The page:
Aviation Hazards and Cumulonimbus associated effects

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1 Aviation Hazards and Cumulonimbus associated effects

2

3 Aviation Hazards The main effects associated directly to convection/ thunderstorms Turbulence/windshear Icing Hail Lightning Heavy precipitation

4 Aviation Hazards Other effects associated to convection/ thunderstorms Reduced visibility Water ingestion Altimeter interference

5 Weather related accidents

6 Nearly 87% or 7 out of 8 of these involved general aviation operations GA General Aviation Ag Air carrier Commuter

7

8 19,562 total accidents 4,159 (21.3%) weather related Main cause = wind

9

10 Turbulence What is turbulence? A discontinuity in the wind field aloft, which has direct effects in vertical displacements, velocities and acceleration of the aircraft. Close to the ground, appears mainly due to the gusts from horizontal outflow associated to a downdraught out of storm base/windshear

11 Light Moderate Severe

12

13 Bumpiness in flight Four types Low-level turbulence (LLT) Convective turbulence Clear-air turbulence above 15,000 ft (CAT) Mountain wave turbulence (MTW)

14 Low-level Turbulence (LLT) Occurs in the boundary layer Surface layer of the atmosphere in which the effect of surface friction is felt Typically 3,000 ft deep, but varies a lot Friction is largest at surface, so wind increases with height in friction layer Vertical wind shear turbulence Important for landing and takeoffs

15 Factors that make low-level turbulence (LLT) stronger Unstable air encourages turbulence Strong wind More energy for turbulent eddies Rough terrain

16 Mechanical Created by topographic obstacles like mountains, and by buildings and trees Increases with increasing flow speed and increasing surface heating (afternoon) Thermal Occurs when air is heated from below, as on a summer afternoon Increases with surface heating

17 Aircraft deviation due to convective motions

18 Deep summer convective boundary layer causes thermal turbulence (more stable air above) up to 20,000 MSL thermal thermal dust devil Hot, dry, unstable air

19

20 B Let s identify the main areas associated to turbulence!!! Turbulence associated to strong descent Turbulence associated to outflow D X A Turbulence associated to strong convection Turbulence associated to strong in-cloud currents MUST BE CRAZY TO FLY IN!!! Turbulence associated to strong descent - downdraught C D B

21 Downburst...

22 Downburst... There can be two different types of downbursts: -Dry downburst, in which the cold air mass from inside the cloud falls, without being associated to precipitation on ground -Wet or moist downburst, associated to heavy precipitation on ground WHICH ONE IS THE MOST DANGEROUS???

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30 Icing What is icing? An ice deposit on the aircraft structure How it works in case of CB? Thunderstorm updrafts support large drops of super-cooled liquid water Super-cooled water may freeze upon impact with an aircraft

31 Icing The risk of icing depens upon: Temperature inside the cloud Water droplets size Vertical motion inside the cloud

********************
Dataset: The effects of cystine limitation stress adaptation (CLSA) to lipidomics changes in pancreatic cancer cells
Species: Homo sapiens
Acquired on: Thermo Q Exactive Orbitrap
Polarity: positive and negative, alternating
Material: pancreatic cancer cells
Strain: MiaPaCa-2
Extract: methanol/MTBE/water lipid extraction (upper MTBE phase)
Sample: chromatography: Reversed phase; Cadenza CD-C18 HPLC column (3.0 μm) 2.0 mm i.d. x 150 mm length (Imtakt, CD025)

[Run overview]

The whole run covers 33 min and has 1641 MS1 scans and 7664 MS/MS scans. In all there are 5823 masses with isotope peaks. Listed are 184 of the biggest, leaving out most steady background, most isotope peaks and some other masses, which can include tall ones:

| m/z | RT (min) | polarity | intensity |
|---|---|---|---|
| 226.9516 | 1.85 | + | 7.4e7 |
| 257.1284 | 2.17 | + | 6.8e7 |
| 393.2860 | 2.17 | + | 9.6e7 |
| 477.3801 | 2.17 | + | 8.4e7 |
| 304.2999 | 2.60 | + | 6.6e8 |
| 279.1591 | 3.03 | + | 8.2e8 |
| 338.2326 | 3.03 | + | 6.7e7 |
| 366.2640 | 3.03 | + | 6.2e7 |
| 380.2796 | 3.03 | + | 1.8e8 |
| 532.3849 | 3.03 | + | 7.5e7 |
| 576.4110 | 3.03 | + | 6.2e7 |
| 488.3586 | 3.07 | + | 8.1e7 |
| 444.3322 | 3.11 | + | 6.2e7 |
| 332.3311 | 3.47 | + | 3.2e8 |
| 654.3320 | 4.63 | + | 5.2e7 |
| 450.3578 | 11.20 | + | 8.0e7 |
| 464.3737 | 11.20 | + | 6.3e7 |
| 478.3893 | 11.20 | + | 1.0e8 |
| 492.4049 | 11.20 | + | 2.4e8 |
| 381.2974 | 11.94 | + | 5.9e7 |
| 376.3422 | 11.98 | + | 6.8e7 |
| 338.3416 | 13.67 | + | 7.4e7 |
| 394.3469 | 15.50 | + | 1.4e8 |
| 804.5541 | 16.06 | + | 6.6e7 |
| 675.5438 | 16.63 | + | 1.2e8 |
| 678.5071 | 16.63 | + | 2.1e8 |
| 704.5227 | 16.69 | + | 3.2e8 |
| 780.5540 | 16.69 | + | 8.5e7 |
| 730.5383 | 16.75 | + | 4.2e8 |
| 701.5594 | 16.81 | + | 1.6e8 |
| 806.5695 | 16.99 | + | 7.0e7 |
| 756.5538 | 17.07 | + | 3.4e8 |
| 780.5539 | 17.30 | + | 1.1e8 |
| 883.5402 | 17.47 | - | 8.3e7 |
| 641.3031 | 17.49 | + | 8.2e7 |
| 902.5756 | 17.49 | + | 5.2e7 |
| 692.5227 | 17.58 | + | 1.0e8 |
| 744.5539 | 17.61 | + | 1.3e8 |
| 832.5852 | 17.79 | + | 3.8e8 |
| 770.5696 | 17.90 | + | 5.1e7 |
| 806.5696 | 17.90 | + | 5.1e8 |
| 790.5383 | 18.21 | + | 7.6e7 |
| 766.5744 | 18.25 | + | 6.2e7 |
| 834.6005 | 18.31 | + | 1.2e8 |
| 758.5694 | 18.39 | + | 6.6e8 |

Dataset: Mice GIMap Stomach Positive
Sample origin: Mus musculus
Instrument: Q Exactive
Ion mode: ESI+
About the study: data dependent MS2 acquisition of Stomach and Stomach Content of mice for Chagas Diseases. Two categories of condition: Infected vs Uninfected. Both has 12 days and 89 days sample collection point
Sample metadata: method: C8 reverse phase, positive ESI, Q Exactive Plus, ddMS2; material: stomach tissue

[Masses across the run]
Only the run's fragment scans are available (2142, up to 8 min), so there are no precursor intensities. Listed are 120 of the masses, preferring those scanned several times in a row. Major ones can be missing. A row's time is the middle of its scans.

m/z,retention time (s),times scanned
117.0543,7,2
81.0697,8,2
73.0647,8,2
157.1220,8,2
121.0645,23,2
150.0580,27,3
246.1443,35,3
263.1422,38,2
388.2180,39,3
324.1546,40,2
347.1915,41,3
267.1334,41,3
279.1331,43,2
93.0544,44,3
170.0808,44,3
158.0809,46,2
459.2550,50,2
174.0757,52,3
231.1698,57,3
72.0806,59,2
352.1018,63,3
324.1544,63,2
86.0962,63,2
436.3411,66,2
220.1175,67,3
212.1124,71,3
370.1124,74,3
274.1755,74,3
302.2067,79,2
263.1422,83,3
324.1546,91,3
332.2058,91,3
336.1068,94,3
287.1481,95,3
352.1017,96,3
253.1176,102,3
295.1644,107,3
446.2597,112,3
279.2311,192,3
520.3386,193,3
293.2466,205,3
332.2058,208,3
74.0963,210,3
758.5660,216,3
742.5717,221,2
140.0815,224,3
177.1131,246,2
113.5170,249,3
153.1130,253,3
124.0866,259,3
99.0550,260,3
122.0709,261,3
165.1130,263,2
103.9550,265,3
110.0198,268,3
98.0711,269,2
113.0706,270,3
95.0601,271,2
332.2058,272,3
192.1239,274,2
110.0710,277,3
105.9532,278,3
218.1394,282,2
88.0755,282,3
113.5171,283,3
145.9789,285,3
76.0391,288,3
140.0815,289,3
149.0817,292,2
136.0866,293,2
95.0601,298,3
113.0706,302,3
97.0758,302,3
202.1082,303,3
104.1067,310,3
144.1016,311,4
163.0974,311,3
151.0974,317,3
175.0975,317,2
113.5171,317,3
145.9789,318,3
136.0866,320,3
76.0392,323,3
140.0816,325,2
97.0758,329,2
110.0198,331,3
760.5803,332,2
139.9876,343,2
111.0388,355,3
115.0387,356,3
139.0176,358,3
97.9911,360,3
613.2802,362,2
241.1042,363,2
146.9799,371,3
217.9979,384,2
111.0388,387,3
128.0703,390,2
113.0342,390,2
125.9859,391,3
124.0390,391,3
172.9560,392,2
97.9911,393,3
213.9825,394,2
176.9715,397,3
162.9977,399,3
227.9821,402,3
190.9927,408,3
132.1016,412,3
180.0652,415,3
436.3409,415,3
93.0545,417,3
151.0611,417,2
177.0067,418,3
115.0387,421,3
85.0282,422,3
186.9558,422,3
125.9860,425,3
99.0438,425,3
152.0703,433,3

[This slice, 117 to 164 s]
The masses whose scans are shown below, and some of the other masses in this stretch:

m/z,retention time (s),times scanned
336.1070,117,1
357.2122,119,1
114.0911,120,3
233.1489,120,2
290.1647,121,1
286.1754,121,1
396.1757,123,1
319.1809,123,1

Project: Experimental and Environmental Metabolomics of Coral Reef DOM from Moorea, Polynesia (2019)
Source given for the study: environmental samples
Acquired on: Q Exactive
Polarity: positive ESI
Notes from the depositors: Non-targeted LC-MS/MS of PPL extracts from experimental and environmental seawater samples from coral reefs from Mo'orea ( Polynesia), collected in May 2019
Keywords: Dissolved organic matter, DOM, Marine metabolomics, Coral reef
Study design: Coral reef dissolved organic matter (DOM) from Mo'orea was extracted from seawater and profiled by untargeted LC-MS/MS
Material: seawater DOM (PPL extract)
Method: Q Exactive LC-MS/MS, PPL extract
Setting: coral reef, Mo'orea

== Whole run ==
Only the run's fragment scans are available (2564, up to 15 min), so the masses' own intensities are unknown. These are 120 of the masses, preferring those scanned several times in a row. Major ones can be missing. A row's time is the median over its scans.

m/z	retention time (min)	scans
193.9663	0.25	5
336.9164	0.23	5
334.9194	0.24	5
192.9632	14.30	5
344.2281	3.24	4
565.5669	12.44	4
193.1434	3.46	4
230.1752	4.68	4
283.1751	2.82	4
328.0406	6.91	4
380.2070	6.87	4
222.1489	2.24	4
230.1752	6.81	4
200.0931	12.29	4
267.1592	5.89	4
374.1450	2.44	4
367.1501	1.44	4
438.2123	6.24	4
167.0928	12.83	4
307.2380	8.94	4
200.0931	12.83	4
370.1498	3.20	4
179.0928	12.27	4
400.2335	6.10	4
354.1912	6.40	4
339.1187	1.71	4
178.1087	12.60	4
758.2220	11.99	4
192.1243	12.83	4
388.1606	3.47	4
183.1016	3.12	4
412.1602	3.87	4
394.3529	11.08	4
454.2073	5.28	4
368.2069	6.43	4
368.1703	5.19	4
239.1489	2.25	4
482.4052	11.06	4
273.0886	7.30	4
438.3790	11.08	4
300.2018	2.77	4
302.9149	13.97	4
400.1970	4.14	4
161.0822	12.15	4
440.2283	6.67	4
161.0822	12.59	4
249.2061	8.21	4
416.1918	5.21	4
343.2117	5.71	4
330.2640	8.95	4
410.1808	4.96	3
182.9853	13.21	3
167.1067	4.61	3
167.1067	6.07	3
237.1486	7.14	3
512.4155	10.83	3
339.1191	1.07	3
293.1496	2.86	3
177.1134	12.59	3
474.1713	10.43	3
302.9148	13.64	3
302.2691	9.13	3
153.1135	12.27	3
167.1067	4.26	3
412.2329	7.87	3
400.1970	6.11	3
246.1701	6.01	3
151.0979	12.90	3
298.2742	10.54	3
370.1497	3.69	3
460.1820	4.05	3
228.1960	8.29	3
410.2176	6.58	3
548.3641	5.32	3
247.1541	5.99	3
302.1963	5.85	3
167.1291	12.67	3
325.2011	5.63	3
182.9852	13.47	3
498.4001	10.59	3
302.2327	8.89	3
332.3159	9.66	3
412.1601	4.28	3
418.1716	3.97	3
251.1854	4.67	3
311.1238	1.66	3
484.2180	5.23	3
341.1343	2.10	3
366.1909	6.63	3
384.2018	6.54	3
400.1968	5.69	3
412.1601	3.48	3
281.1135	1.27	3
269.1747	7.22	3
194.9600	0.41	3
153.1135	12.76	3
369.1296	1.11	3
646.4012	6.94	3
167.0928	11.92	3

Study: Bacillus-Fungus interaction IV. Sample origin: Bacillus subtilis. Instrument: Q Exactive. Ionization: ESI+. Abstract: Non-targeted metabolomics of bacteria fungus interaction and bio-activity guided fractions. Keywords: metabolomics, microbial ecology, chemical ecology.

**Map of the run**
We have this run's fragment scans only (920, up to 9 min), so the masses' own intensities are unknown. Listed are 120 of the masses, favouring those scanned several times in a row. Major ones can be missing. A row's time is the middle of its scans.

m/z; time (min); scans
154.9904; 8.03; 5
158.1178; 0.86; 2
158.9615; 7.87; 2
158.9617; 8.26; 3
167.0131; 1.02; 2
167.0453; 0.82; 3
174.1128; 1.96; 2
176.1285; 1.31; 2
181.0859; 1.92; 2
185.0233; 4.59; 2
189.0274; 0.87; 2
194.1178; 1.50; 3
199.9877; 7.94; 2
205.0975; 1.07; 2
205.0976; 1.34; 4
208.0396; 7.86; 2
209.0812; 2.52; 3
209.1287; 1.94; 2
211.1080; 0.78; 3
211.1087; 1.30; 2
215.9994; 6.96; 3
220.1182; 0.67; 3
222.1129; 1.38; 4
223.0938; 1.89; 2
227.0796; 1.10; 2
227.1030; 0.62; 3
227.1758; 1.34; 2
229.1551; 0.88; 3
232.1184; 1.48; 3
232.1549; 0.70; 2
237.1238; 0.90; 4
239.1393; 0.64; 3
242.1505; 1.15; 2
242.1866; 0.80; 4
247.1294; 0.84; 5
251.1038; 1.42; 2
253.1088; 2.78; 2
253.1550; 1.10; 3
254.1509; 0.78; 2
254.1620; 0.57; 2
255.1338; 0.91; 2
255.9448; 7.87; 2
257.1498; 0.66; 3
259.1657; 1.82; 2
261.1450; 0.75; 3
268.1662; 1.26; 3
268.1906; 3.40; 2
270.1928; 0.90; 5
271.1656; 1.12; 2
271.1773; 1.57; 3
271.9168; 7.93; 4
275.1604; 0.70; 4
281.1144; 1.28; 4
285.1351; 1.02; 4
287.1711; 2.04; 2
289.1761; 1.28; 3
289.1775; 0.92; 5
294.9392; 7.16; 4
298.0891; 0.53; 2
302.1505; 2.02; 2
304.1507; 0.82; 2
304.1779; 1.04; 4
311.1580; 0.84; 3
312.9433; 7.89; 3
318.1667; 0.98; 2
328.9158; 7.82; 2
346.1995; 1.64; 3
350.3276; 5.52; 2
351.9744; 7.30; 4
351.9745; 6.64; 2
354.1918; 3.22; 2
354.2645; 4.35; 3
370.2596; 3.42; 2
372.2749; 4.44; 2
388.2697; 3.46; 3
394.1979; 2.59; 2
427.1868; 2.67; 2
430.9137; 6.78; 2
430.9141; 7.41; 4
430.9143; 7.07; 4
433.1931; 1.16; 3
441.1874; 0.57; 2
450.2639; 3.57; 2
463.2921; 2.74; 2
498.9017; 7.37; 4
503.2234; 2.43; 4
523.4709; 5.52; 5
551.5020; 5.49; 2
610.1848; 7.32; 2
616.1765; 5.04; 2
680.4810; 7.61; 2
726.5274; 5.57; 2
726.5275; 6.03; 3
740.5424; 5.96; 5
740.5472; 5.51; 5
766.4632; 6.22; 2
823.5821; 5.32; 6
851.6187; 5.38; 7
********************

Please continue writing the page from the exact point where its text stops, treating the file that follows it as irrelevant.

32 Why? Icing The highest risk of severe icing occurs between 0 and C The risk of severe icing increases dramatically with the size of the water droplets also, the structure of the water in clouds creates different types of icing.

33 And, finally Icing Vertical currents inside the cloud determine variations of temperature, droplet size, composition... This increases dramatically the difficulty of icing forecasting inside the CB Clouds

34

35 Icing May lower aircraft performance: Increase stalling speed Ruin the aerodynamics of the aircraft Increase drag/decrease lift Cause engine failures Cause propeller vibration/in jet engines, damage compressor blades Cause blockings of the mobile parts

36 Icing May interfere with: Control surfaces and landing gear Instrument readings (e.g. air speed, altitude and vertical speed) PITOT Tube Communication systems Reduce visibility

37

38

39 Hail Stones from the sky. No need for other words explaining the dangers for aviation

40

41

42 Lightning A high-current electrical discharge caused by a thunderstorm -Cloud-to-cloud -Within-cloud (~ 50 % of all strikes) -Cloud-to-ground

43 Lightning Direct damage -Puncturing the fuselage -Burning, melting or distorting aircraft parts

44 Lightning Indirect damage -Temporary or permanent damage to avionics -Fire in the fuel system -Temporary blinding of the pilot (Visual or instruments)

45 Waves

46 Orographic Turbulence When air encounters an obstacle it is deflected in many directions (up and out) These pockets of wave energy have different wavelengths The speed at which these waves travel depends mainly on their wavelength

47 Atmospheres with different profiles produce different effects The two extremes are: Trapped waves Untrapped waves Both types can produce turbulence in the atmosphere The actual turbulence regime depends on the depth of stability and the Froude number

48

49 Lee Waves Narrow cloud bands in the lee of the mountain ranges: width between approx Km Perpendicular to the wind direction Easily visible in VIS: white; only dark grey in IR and only visible if broad enough

50 Ci shields in the lee of the mountain range Bright in IR only translucent grey in VIS Is blown downstream with the upper level wind: Large extensions can occur (up to 1000s kms) Can be detached from mountain chain Life duration is several hours. High Lee Cloud

51 Superposition of both lee cloud types

52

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55 Example: Extreme MWT encounter DC8 cargo plane over Evergreen, CO 9 Dec 92 encountered extreme CAT at FL 310 Left outboard engine, 19 ft of wing ripped off 10 sec duration, 500 ft vertical excursions, 20 deg left/right rolls Safe landing at Stapleton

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